By Jim Garamone,
DoD News, Defense Media Activity
The North American Aerospace Defense Command is homeland defense.
NORAD was born in 1958 as the North American Air Defense Command with a mission to defend North America from a nuclear attack from the Soviet Union. It has morphed over the years into the military homeland defense organization for the United States and Canada.
The command is closely aligned with U.S. Northern Command, and Air Force Gen. Lori Robinson commands both NORAD and Northcom. Her headquarters is in Colorado Springs, Colorado. The deputy commander of NORAD is Royal Canadian Air Force Lt. Gen. Pierre St-Amand.
In its early years, the command focused on the Soviet threat, and terms like the DEW line – Distant Early Warning radars – and BMEWS – Ballistic Missile Early Warning System – entered the popular culture.
NORAD aircraft intercepted Soviet bombers flying along the North American coasts. Aircraft and pilots were on ready alert at bases from Alaska to Nova Scotia and all points between.
Space became a more important domain, and NORAD assumed that responsibility, changing the “Air Defense” in its title to “Aerospace Defense” in 1981.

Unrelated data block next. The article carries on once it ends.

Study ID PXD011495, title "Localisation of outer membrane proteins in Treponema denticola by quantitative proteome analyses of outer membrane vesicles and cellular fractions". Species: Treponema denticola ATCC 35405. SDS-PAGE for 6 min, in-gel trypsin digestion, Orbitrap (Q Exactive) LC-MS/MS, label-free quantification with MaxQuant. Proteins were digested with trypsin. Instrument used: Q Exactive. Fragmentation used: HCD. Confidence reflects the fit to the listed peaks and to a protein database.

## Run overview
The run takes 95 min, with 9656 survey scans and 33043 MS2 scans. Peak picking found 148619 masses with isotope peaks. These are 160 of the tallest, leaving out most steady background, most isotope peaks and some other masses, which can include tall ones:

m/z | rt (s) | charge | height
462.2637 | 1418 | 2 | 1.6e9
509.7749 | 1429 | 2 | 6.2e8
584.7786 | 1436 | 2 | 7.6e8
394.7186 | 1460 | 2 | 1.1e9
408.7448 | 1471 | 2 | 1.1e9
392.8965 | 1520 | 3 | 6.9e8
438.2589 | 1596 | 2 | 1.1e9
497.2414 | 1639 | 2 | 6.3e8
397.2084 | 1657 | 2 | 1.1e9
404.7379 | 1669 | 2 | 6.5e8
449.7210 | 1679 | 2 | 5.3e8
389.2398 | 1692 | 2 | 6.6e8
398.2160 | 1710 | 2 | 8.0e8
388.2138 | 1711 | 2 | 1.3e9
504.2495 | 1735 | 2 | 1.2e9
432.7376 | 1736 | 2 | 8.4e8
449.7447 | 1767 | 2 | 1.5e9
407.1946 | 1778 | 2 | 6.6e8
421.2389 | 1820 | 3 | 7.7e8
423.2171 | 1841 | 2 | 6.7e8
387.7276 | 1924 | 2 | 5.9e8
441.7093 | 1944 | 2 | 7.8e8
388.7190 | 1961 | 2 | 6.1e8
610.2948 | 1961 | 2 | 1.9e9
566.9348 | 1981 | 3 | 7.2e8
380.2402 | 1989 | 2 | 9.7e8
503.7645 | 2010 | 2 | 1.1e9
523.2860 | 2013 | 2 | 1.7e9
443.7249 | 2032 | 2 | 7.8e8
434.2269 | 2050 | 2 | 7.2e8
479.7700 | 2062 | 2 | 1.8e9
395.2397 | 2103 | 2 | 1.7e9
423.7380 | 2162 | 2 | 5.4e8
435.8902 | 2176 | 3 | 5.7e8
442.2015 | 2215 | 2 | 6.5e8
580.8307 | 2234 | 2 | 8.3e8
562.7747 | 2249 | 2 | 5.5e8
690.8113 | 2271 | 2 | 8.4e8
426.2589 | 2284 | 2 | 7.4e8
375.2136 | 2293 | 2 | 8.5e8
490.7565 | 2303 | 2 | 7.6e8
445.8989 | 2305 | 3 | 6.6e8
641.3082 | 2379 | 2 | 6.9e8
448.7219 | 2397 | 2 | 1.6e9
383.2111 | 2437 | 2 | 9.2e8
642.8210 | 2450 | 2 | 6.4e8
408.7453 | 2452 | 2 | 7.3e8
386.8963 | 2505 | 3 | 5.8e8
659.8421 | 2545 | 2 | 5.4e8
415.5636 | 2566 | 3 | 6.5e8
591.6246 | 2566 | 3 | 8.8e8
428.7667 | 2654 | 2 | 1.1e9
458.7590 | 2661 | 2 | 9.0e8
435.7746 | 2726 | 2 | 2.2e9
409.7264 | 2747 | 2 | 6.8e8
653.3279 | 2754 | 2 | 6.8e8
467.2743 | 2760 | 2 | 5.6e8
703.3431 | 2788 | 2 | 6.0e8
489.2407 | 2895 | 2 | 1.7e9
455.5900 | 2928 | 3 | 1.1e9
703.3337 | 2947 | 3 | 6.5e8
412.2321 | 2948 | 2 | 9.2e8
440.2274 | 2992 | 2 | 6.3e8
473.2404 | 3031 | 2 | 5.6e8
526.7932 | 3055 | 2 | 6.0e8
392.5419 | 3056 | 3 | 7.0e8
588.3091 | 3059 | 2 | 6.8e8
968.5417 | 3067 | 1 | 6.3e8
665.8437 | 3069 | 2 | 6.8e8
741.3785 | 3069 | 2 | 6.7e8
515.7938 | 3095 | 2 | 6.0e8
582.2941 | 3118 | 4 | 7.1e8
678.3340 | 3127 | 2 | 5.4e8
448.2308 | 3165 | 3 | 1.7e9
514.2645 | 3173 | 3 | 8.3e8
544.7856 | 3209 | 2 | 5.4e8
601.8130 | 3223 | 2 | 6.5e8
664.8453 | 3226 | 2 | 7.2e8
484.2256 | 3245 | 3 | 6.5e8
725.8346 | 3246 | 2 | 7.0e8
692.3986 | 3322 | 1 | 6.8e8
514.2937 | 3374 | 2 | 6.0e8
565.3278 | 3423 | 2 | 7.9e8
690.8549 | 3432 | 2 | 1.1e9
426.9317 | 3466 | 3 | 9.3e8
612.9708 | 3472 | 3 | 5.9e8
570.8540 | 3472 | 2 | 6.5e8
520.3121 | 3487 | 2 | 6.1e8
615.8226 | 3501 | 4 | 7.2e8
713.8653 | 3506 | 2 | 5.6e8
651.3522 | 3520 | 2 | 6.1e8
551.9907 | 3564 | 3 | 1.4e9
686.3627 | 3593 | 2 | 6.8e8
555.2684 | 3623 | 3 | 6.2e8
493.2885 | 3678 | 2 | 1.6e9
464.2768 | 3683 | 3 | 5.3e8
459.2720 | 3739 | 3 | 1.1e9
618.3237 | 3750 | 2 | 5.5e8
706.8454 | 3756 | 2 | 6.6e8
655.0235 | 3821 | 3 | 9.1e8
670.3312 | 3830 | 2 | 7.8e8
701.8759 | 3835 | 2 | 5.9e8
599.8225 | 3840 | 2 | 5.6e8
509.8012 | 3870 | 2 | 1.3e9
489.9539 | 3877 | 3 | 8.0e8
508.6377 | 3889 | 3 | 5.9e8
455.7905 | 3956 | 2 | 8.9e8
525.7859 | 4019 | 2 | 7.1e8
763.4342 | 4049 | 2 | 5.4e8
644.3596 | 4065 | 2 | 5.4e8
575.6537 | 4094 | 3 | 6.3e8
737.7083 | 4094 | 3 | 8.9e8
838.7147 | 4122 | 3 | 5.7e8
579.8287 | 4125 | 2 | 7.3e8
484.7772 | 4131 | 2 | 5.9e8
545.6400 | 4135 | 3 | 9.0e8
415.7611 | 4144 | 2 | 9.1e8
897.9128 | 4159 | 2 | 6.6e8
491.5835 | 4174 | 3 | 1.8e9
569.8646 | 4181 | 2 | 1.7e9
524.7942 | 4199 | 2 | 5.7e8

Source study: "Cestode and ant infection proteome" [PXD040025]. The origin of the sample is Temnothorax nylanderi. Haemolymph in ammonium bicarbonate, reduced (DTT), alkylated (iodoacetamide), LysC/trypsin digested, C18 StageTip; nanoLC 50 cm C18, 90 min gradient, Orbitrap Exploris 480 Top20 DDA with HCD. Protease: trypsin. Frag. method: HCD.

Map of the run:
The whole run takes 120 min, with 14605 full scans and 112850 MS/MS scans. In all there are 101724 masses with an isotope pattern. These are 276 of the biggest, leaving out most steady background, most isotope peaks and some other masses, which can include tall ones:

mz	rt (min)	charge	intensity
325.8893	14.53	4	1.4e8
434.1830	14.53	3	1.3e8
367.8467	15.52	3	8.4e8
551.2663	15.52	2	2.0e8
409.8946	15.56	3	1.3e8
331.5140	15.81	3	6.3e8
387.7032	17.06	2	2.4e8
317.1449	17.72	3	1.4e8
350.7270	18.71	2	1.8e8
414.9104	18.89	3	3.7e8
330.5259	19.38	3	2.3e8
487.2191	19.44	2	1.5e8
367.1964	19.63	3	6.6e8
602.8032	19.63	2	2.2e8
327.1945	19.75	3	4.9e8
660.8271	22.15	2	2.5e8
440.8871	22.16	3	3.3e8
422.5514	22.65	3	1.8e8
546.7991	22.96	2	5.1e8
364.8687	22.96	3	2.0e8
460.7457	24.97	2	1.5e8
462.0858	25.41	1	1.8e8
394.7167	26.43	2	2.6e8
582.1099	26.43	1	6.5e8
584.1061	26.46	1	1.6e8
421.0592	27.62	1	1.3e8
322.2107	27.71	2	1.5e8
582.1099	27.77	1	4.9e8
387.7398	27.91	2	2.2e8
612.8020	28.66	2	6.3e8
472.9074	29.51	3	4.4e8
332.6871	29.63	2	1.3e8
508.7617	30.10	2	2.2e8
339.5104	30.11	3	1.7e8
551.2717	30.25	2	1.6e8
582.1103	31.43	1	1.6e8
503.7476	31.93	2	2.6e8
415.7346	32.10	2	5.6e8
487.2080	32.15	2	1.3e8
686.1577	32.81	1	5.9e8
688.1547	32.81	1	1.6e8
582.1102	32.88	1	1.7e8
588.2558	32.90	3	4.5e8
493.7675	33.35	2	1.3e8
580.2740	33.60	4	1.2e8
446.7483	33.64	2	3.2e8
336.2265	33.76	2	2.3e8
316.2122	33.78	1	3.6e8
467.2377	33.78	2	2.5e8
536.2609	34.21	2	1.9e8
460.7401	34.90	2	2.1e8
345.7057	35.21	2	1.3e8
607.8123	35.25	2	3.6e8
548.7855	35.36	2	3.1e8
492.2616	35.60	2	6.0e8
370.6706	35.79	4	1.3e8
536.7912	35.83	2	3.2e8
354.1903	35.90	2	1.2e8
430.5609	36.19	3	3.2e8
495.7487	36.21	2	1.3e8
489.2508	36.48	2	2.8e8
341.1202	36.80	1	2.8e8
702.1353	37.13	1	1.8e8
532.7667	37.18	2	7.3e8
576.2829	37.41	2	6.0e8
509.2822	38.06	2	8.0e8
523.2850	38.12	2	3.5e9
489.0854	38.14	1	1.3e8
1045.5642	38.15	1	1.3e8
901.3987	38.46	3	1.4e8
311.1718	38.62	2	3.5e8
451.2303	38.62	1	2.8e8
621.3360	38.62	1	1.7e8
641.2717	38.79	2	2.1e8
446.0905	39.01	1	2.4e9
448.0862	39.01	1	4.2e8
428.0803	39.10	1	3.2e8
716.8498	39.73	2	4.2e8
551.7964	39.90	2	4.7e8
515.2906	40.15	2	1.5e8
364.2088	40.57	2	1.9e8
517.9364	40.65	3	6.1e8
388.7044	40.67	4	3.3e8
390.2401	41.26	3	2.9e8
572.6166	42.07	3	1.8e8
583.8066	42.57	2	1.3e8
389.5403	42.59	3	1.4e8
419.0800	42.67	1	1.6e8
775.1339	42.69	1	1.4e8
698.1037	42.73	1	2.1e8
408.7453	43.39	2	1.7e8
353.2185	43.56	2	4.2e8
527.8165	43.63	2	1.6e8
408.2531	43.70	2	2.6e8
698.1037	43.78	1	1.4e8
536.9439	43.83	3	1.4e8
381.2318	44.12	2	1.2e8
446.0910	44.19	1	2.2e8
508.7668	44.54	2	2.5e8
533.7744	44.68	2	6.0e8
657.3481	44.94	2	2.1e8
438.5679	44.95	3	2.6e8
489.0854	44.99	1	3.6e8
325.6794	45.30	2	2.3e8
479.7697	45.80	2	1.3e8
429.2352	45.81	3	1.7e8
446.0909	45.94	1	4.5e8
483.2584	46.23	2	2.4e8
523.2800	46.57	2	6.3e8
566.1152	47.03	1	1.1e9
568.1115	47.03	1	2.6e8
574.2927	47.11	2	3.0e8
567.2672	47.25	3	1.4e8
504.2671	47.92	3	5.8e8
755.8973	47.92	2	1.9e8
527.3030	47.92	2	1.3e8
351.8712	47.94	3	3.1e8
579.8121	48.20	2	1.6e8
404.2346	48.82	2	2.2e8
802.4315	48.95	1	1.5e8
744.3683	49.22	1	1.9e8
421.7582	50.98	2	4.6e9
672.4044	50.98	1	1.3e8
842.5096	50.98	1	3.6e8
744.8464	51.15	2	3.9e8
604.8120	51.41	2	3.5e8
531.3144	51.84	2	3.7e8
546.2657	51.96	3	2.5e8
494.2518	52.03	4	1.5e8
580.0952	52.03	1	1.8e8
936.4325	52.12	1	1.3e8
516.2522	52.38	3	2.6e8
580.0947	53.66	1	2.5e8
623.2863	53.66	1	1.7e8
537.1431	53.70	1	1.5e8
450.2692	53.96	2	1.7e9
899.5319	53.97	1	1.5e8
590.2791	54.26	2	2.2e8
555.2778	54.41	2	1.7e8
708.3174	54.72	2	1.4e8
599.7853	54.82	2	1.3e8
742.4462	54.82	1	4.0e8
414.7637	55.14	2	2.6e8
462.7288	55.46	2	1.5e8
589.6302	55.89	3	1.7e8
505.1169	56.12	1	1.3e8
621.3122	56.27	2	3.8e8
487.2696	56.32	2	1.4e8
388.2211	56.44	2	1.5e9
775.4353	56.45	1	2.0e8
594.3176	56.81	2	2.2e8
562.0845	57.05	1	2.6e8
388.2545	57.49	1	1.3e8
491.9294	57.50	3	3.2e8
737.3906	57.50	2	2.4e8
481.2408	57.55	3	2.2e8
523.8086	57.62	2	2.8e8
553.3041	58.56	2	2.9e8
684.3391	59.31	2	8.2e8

NORAD is best known in popular culture as a headquarters under a mountain with massive radar screens and large screen monitors that can switch to any display from all over the world. Hollywood’s version is much bigger and somewhat cooler than reality. While NORAD once had its headquarters in tunnels under Cheyenne Mountain, it is now very much above ground at Peterson Air Force Base, Colorado.
The Cheyenne Mountain Complex is still in use by many federal agencies. Construction started in 1961 and was finished in 1966. The complex could be used as alternate command center for NORAD if needed.
NORAD commands Operation Noble Eagle, the air defense mission put in place in the wake of the terror attacks of Sept. 11, 2001. That mission continues to this day, with more than 70,000 sorties flown in support.
NORAD may want to contemplate a name change again in the future, as the command now has a maritime defense component. In 2006, the NORAD agreement between the United States and Canada added a portion calling on the command to have “a shared awareness and understanding of the activities conducted in U.S. and Canadian maritime approaches, maritime areas and internal waterways.”
Finally, each year 1,500 NORAD volunteers work diligently every December tracking and protecting Santa Claus as he makes his Christmas rounds.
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